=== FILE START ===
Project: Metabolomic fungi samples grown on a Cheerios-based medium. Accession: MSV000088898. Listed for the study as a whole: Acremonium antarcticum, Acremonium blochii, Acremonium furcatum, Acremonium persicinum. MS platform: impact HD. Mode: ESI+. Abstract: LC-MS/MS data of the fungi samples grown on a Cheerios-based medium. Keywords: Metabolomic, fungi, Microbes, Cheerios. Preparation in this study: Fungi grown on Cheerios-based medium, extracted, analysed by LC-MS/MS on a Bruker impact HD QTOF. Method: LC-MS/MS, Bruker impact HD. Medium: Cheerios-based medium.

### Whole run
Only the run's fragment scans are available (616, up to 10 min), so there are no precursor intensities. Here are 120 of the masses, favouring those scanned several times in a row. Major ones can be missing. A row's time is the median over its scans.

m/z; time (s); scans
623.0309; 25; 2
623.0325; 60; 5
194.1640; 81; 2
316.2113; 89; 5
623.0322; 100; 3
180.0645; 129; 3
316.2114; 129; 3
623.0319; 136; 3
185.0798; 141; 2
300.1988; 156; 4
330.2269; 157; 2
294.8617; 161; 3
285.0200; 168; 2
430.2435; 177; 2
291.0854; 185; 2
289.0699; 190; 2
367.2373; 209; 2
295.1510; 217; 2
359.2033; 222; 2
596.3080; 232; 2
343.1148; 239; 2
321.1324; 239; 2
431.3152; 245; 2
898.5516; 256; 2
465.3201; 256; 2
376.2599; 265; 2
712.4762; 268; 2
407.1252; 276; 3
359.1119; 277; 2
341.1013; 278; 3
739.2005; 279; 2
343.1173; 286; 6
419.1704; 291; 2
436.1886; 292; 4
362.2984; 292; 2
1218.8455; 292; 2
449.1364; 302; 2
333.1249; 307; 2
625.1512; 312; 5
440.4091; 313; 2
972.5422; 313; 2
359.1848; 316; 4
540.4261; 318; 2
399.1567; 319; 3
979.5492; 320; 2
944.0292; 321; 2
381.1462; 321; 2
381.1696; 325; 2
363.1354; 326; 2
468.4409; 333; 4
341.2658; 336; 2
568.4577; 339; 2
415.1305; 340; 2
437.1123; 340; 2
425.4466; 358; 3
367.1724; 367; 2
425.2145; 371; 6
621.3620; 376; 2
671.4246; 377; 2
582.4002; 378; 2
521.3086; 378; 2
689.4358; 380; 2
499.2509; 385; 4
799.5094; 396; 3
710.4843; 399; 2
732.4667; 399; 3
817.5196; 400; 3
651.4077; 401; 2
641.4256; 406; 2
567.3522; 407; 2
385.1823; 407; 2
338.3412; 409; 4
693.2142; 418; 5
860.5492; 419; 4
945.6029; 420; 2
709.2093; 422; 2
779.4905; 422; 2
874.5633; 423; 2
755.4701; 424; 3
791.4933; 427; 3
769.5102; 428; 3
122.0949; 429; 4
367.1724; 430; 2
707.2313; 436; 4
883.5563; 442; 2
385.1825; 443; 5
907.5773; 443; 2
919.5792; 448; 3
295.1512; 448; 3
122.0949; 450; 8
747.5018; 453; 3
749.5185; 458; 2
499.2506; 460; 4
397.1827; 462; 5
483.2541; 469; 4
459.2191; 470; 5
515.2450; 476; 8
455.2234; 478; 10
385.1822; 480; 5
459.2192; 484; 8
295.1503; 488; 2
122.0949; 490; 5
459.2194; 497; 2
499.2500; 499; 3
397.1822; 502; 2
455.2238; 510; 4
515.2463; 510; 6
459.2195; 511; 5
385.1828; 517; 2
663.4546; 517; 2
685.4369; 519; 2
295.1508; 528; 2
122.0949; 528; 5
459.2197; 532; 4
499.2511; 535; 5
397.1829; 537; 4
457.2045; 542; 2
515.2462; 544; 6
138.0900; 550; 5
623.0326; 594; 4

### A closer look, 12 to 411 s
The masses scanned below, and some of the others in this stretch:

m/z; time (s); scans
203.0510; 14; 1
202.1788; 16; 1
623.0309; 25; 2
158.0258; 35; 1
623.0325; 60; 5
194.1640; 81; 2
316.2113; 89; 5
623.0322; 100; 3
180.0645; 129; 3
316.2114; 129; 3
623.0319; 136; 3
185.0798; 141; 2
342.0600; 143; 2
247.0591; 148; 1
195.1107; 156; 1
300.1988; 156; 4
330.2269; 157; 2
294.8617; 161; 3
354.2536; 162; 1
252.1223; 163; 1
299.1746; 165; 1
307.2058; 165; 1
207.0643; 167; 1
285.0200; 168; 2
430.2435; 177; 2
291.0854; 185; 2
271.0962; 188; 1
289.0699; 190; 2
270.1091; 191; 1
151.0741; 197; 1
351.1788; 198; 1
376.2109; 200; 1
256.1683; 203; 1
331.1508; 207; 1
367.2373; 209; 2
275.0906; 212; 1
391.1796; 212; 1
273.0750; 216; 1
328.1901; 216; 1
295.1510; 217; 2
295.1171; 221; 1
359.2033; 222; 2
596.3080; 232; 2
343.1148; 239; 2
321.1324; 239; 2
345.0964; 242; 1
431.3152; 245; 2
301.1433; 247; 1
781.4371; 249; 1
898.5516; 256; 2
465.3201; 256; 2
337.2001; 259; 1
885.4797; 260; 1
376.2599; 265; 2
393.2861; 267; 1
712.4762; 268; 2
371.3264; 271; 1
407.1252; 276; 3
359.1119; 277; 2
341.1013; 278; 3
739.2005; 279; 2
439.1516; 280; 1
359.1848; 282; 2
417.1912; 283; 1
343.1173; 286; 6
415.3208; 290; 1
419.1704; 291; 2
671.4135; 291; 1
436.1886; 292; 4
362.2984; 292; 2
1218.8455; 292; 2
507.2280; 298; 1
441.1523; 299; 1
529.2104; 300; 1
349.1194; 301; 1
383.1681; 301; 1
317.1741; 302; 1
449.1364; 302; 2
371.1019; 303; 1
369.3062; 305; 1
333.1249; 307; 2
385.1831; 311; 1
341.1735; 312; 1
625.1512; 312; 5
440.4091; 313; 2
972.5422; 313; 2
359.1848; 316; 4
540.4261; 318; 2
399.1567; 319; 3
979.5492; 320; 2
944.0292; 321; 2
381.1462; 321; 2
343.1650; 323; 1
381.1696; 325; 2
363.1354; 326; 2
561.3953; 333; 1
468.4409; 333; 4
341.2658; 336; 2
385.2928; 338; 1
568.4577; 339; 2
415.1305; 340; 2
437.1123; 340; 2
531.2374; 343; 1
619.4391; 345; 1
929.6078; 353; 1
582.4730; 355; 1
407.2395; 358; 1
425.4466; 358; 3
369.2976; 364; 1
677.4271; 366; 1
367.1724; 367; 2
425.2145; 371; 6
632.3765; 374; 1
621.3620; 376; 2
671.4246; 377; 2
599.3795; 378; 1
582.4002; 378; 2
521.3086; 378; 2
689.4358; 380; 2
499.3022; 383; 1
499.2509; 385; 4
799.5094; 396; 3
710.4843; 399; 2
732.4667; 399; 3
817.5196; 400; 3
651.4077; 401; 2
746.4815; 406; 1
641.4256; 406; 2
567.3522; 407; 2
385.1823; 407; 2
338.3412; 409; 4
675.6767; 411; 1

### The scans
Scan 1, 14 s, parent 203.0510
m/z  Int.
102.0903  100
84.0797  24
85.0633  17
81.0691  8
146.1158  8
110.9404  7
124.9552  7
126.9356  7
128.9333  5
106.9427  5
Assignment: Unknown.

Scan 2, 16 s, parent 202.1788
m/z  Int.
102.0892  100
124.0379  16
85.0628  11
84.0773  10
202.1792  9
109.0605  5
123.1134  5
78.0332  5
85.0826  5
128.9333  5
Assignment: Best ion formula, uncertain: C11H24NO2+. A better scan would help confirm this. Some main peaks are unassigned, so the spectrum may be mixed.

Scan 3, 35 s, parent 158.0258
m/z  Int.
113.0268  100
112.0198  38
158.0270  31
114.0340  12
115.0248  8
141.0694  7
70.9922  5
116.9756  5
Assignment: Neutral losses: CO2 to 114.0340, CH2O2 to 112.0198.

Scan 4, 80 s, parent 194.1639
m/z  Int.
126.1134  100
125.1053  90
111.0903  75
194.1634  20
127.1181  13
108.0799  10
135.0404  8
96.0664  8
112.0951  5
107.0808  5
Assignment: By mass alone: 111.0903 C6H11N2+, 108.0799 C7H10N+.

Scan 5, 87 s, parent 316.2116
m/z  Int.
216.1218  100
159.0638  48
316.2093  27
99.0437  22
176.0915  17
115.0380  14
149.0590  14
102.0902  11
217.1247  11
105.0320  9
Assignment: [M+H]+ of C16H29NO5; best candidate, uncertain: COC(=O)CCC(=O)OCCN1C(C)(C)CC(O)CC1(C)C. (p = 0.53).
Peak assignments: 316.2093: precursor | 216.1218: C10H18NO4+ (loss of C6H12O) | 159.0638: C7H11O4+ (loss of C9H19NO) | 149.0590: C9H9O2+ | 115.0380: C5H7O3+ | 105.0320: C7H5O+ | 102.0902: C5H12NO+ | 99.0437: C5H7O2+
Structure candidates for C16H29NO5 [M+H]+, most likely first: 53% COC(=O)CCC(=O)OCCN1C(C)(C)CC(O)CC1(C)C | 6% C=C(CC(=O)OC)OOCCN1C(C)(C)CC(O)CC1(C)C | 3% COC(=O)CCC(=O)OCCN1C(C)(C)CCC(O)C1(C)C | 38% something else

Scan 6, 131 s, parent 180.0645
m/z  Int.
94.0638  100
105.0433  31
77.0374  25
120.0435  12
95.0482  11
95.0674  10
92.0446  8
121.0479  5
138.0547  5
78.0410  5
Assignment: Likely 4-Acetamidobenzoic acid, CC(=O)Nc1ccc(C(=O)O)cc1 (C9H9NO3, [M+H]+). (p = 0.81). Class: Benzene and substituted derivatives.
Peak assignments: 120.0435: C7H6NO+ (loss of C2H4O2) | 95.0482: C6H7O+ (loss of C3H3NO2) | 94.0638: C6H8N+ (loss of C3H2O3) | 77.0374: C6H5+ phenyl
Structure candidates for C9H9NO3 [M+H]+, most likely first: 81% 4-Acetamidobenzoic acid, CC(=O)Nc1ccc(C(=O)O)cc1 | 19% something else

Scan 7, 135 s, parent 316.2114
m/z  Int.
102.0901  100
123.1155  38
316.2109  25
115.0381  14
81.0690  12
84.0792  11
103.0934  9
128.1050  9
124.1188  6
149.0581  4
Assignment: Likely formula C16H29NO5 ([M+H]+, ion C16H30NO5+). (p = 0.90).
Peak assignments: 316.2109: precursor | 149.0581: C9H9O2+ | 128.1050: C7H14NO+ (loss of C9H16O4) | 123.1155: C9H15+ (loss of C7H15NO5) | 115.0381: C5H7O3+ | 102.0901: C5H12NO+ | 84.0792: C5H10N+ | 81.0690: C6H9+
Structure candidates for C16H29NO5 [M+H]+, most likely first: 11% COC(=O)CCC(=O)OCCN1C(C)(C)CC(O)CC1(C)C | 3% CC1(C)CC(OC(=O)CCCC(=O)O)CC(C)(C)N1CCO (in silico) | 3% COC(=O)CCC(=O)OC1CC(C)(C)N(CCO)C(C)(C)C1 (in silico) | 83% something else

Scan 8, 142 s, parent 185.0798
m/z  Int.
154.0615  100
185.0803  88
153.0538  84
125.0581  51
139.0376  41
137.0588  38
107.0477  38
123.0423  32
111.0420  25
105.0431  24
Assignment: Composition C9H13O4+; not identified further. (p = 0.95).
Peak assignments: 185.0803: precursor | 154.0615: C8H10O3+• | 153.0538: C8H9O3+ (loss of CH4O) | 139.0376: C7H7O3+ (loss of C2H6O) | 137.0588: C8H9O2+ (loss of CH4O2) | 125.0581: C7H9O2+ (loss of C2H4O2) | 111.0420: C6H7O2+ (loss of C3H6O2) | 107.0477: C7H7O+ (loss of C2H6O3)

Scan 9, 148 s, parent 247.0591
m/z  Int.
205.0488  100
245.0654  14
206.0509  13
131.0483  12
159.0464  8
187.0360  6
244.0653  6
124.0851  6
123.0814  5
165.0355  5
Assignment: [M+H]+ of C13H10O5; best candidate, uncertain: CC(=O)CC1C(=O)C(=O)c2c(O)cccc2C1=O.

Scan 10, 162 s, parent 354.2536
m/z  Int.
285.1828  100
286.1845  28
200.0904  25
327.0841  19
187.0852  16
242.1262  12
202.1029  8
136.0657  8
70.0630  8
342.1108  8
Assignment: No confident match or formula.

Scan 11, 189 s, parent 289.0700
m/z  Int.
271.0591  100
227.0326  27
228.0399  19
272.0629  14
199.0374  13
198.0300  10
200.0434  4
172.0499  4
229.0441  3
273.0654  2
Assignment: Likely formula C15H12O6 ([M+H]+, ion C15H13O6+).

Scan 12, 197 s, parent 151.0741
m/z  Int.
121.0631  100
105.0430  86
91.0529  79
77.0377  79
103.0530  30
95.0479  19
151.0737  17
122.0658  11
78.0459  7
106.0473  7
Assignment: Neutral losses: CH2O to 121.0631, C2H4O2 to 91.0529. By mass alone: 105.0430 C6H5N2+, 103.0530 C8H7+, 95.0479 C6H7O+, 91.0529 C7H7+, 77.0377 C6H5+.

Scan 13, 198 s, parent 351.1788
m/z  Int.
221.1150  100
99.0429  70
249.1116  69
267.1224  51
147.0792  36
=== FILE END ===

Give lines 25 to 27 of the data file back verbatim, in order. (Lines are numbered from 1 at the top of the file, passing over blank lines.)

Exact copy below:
343.1148; 239; 2
321.1324; 239; 2
431.3152; 245; 2